Sourdough has always intimidated me a little. It’s like looking at the eleven-year-olds in the back of the bus when you are only six. You desperately want the prestige of sitting in those prized seats. You have no idea why they are so elusively enviable, but you know they must be really excellent. The only problem is that when you are six, you are pretty sure you will never be eleven. Until today, I felt that the whole concept of sourdough was shrouded in mystery, much like the back of the bus. When you’re up against stories of decades-old sourdough starters, it’s a little scary to start your own. Luckily, I was armed with an excellent book, Bread Alone, by Daniel Leader & Judith Blahnik, that allowed my six-year-old self to go sit in the back of the sourdough bus.
My infantile starter (or chef, I should say), years away from even being in its adolescence, was nonetheless bubbling away happily after four days of daily feeding.
Following the instructions of the brilliant authors of Bread Alone, I had begun my chef with 4 oz. of flour and 4 oz. of water (along with an added pinch of yeast, since there probably aren’t so many wild little yeasts in my kitchen just yet). Every day for three days, I added another 4 oz. of flour and water each. Yesterday, after tasting a very pungent nibble of dough, I determined that my little chef was ready to transform into a levain. Again per the authors’ instructions, I added 6 oz. of flour, effectively rendering the transformation. I let this mixture sit in the refrigerator overnight to slow it down, since I wouldn’t be able to get to mixing my final dough until a little beyond the recommended fermentation time.
This morning, I measured out the 18oz. of levain that I needed for my bread, and converted the remaining mix back into a chef by adding 2.5 oz. of flour and 7 oz. of water. I stuck this fellow back in the fridge, where he awaits a weekly feeding, and can now provide me with a starter every two days if I so desire. As long as I don’t neglect my chef too seriously, I am now officially on the sourdough wagon!
Following Bread Alone‘s basic pain au levain recipe, I used my hands to break up the 18 oz. of starter with 18 oz. of water (a marvelous gooey job that is just not spoon-worthy). I then added 24 oz. of flour and 1 TB salt. As I kneaded, I probably added in 3 or more oz. of flour until my dough reached just the right consistency. The dough then fermented for 2 hours, went through an awkward pat down/division (I desperately need a dough cutter) and then rested for another half an hour. I next shaped my loaves–one in a torpedo shape, the other in a loaf pan–and let them proof for a further two hours.
With much anticipation, I slid my torpedo loaf into my 425 degree oven, and had a whomp-whomp moment when I realized once again that my loaf’s dimensions exceeded those of my oven. I quickly poked and prodded the loaf as it sat on the rather toasty oven stone and managed to turn it into an S-shaped torpedo without singeing my fingerprints off. After a few rotations, and about 25 minutes, my inaugural sourdough loaf emerged.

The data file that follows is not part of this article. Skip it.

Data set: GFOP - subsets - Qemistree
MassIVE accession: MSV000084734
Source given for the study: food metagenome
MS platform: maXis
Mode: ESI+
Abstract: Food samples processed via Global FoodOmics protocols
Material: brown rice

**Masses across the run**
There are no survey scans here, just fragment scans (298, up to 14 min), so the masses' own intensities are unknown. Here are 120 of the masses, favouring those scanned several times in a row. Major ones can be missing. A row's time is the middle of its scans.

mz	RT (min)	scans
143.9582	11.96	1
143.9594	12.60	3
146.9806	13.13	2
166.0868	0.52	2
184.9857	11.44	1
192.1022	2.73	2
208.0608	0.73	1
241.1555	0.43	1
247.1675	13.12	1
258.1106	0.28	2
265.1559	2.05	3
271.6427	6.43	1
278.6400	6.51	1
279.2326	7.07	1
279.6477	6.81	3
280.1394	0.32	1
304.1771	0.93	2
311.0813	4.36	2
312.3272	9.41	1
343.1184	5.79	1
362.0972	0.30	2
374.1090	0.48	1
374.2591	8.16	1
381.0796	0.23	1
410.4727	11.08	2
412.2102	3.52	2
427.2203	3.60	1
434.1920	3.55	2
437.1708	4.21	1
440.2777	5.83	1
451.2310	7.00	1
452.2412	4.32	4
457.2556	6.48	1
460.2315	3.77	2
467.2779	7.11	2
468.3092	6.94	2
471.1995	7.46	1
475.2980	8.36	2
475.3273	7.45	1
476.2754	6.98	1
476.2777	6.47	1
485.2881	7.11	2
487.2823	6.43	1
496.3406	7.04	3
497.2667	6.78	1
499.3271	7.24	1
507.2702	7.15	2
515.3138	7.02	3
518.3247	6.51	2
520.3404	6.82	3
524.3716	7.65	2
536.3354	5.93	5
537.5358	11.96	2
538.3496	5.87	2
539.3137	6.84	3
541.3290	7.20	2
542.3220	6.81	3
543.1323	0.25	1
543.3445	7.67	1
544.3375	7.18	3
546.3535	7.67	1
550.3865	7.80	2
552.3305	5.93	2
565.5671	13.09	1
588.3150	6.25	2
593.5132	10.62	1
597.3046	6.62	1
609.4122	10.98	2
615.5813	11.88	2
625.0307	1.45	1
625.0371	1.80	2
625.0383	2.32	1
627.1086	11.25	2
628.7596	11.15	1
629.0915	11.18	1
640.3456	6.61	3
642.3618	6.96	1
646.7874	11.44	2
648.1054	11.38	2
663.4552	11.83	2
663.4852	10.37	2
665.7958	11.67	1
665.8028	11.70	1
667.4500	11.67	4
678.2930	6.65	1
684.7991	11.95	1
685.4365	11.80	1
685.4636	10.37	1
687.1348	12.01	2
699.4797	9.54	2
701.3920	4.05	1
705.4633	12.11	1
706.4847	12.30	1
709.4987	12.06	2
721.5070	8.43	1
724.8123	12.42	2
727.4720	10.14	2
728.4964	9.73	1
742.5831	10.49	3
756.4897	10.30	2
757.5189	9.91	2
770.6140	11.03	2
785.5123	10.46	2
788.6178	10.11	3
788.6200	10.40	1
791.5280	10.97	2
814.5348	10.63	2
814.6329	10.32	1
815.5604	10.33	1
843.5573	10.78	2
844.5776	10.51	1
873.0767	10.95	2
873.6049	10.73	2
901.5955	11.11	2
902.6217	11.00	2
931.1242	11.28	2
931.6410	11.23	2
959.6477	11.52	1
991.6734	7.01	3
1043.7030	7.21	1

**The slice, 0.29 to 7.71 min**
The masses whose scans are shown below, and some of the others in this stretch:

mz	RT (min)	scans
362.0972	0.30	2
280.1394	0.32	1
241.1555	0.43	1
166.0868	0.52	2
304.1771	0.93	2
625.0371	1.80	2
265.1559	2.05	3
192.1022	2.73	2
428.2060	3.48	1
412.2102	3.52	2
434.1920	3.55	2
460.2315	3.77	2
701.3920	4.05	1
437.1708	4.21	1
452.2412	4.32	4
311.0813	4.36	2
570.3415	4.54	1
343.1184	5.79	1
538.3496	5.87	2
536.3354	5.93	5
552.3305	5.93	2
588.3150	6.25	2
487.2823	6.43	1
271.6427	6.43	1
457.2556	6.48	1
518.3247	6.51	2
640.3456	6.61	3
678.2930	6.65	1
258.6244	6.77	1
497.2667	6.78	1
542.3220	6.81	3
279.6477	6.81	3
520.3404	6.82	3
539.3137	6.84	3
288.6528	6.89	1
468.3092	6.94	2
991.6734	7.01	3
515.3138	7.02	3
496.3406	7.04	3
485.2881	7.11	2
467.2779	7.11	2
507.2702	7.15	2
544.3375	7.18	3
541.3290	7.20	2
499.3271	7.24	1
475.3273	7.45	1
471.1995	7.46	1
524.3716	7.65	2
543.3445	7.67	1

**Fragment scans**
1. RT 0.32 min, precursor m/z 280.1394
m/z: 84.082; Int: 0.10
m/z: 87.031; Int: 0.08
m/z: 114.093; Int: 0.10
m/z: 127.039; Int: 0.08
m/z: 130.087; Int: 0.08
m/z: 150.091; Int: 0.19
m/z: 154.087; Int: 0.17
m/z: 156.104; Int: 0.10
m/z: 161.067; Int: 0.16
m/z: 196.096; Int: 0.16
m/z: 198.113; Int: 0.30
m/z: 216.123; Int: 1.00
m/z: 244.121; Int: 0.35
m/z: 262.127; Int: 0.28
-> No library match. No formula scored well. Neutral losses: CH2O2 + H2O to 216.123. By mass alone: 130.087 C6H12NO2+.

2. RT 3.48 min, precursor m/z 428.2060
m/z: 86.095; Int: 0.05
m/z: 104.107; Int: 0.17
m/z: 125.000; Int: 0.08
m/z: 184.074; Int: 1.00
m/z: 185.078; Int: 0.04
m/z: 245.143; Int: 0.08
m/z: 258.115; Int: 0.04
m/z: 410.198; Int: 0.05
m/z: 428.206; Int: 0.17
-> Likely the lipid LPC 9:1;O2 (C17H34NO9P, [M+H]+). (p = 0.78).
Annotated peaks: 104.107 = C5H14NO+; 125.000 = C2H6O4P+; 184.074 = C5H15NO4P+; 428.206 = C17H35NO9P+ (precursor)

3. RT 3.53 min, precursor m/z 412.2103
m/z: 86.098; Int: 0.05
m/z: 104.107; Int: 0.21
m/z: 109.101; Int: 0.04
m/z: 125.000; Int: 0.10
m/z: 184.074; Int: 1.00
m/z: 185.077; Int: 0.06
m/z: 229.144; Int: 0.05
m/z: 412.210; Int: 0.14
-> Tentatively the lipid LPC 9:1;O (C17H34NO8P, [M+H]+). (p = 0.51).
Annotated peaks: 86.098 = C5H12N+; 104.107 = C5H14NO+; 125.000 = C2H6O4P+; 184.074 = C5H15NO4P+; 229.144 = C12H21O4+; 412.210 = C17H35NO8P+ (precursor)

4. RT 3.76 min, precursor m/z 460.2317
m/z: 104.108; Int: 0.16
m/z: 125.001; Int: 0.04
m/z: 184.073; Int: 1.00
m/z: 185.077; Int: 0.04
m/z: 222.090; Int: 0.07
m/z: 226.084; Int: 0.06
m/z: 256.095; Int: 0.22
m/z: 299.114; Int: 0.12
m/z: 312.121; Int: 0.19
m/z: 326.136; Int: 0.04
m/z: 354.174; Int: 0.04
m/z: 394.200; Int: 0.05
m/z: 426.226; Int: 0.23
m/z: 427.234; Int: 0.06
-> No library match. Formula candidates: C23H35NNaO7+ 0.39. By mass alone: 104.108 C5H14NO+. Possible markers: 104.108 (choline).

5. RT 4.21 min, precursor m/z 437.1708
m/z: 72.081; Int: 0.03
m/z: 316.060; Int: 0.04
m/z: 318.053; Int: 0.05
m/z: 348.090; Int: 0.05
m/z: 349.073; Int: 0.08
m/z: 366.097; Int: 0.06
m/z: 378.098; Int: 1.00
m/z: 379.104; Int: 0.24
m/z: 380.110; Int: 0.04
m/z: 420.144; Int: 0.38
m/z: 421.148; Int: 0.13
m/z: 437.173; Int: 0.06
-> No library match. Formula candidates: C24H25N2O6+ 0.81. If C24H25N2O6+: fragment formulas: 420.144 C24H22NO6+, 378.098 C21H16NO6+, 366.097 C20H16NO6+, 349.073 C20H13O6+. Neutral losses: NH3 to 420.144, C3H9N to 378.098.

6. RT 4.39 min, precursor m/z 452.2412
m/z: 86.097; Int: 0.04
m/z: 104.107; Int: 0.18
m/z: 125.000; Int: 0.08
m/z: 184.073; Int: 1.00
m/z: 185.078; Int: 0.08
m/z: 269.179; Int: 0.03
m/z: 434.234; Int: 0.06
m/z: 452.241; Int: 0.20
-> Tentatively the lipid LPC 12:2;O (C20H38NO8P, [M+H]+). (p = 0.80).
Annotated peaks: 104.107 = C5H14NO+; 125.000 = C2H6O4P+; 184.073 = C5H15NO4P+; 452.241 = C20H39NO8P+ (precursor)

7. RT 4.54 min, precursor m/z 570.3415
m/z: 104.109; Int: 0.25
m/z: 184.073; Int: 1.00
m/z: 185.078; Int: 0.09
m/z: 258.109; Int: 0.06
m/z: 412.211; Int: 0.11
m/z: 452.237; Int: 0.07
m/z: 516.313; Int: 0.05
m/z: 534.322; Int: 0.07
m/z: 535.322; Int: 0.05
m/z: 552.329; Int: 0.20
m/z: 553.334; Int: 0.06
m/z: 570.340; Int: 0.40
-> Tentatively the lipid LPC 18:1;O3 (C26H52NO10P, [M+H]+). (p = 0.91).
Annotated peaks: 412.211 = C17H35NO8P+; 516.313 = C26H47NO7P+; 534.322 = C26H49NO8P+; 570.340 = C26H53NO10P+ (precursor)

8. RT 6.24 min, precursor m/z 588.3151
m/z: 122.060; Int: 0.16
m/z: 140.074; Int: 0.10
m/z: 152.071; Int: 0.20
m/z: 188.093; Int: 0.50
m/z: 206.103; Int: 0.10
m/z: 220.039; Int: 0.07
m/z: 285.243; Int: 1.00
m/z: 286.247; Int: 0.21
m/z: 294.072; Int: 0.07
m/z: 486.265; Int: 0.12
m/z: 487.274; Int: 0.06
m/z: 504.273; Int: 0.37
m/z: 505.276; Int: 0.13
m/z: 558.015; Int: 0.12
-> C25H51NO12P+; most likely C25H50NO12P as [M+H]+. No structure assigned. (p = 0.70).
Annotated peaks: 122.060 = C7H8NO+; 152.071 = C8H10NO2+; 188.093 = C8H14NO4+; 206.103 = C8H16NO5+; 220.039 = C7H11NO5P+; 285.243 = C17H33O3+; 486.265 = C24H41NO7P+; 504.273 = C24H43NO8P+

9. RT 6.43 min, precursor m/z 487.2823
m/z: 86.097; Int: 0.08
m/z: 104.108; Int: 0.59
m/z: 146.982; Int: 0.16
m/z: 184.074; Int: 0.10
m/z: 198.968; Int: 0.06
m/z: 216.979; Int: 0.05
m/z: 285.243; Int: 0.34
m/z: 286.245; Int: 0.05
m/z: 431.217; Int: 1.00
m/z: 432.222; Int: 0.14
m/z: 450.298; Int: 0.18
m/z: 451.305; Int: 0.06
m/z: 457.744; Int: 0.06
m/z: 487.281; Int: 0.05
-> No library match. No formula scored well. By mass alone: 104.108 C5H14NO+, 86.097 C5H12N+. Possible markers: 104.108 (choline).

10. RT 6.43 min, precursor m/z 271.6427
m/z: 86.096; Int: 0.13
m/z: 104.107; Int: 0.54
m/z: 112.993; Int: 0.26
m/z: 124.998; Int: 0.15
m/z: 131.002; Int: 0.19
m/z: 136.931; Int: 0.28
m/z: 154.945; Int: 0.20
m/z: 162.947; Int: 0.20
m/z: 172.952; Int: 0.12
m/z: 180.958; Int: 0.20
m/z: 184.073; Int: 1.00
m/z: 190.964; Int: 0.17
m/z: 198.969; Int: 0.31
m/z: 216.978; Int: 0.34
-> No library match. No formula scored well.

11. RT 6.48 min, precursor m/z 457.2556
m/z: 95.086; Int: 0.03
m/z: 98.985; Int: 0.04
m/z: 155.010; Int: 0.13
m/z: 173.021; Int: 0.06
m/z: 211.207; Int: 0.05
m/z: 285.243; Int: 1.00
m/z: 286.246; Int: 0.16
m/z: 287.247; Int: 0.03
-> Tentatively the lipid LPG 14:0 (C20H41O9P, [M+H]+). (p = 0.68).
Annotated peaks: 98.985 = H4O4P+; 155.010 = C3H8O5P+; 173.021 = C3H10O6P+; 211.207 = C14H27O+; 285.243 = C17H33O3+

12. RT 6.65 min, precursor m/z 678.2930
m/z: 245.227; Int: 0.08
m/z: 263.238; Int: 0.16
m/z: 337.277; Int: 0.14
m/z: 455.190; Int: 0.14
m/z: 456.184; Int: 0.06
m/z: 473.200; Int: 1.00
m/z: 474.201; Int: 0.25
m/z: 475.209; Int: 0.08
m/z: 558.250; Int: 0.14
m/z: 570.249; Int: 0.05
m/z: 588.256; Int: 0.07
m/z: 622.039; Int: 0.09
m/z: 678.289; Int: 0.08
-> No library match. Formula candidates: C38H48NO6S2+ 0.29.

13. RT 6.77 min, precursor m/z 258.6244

It was a silly shape for sure, but it smelled like bread heaven. The scent was noticeably different from any other bread I’ve yet baked-not only yeasty but, well, sour I suppose. It seems that we usually associate “sour” with old milk, or taste bud annihilating candies (warheads, anyone?), but this “sour” was rich and fermented and delicious. My second loaf emerged shortly after, nestled in its ceramic loaf pan-a fantastic invention I was not aware of until this Christmas (thanks Beck!)
The first cut into my S-torpedo revealed a dense crumb with a nice thick crust, and a million tiny air pockets.
As I took my first bite, I was both pleased and surprised. The flavor was incredibly rich–almost nutty–and kept evolving the more I chewed. While my taste buds were pleased with this moist and flavorful experience, my teeth were surprised at how much the bread bounced back upon first munch. It wasn’t tough by any measure, but it was quite chewy. After a few more munches, I became accustomed to the flavor/texture combo, and quite enjoyed it.
I do think, however, that the chewiness of the dough was due to the prolonged fermentation period of my levain. Instead of the recommended 8-10 hours at room temperature, my levain spent about 15 hours in the fridge. I think my little yeasty friends used up too much of their umph by the time I mixed my final dough. Since the yeast in the levain is the only leavening agent in a sourdough bread, it is important that it is not taking a nap by the time you are ready to put it to work. This probably accounts for my slightly flat torpedo, as well as the more dense, chewy texture. The beautiful thing about having my own sourdough starter now is that I can try again in two days!
Thank you to Daniel and Judith for debunking the sourdough mystery with such clarity!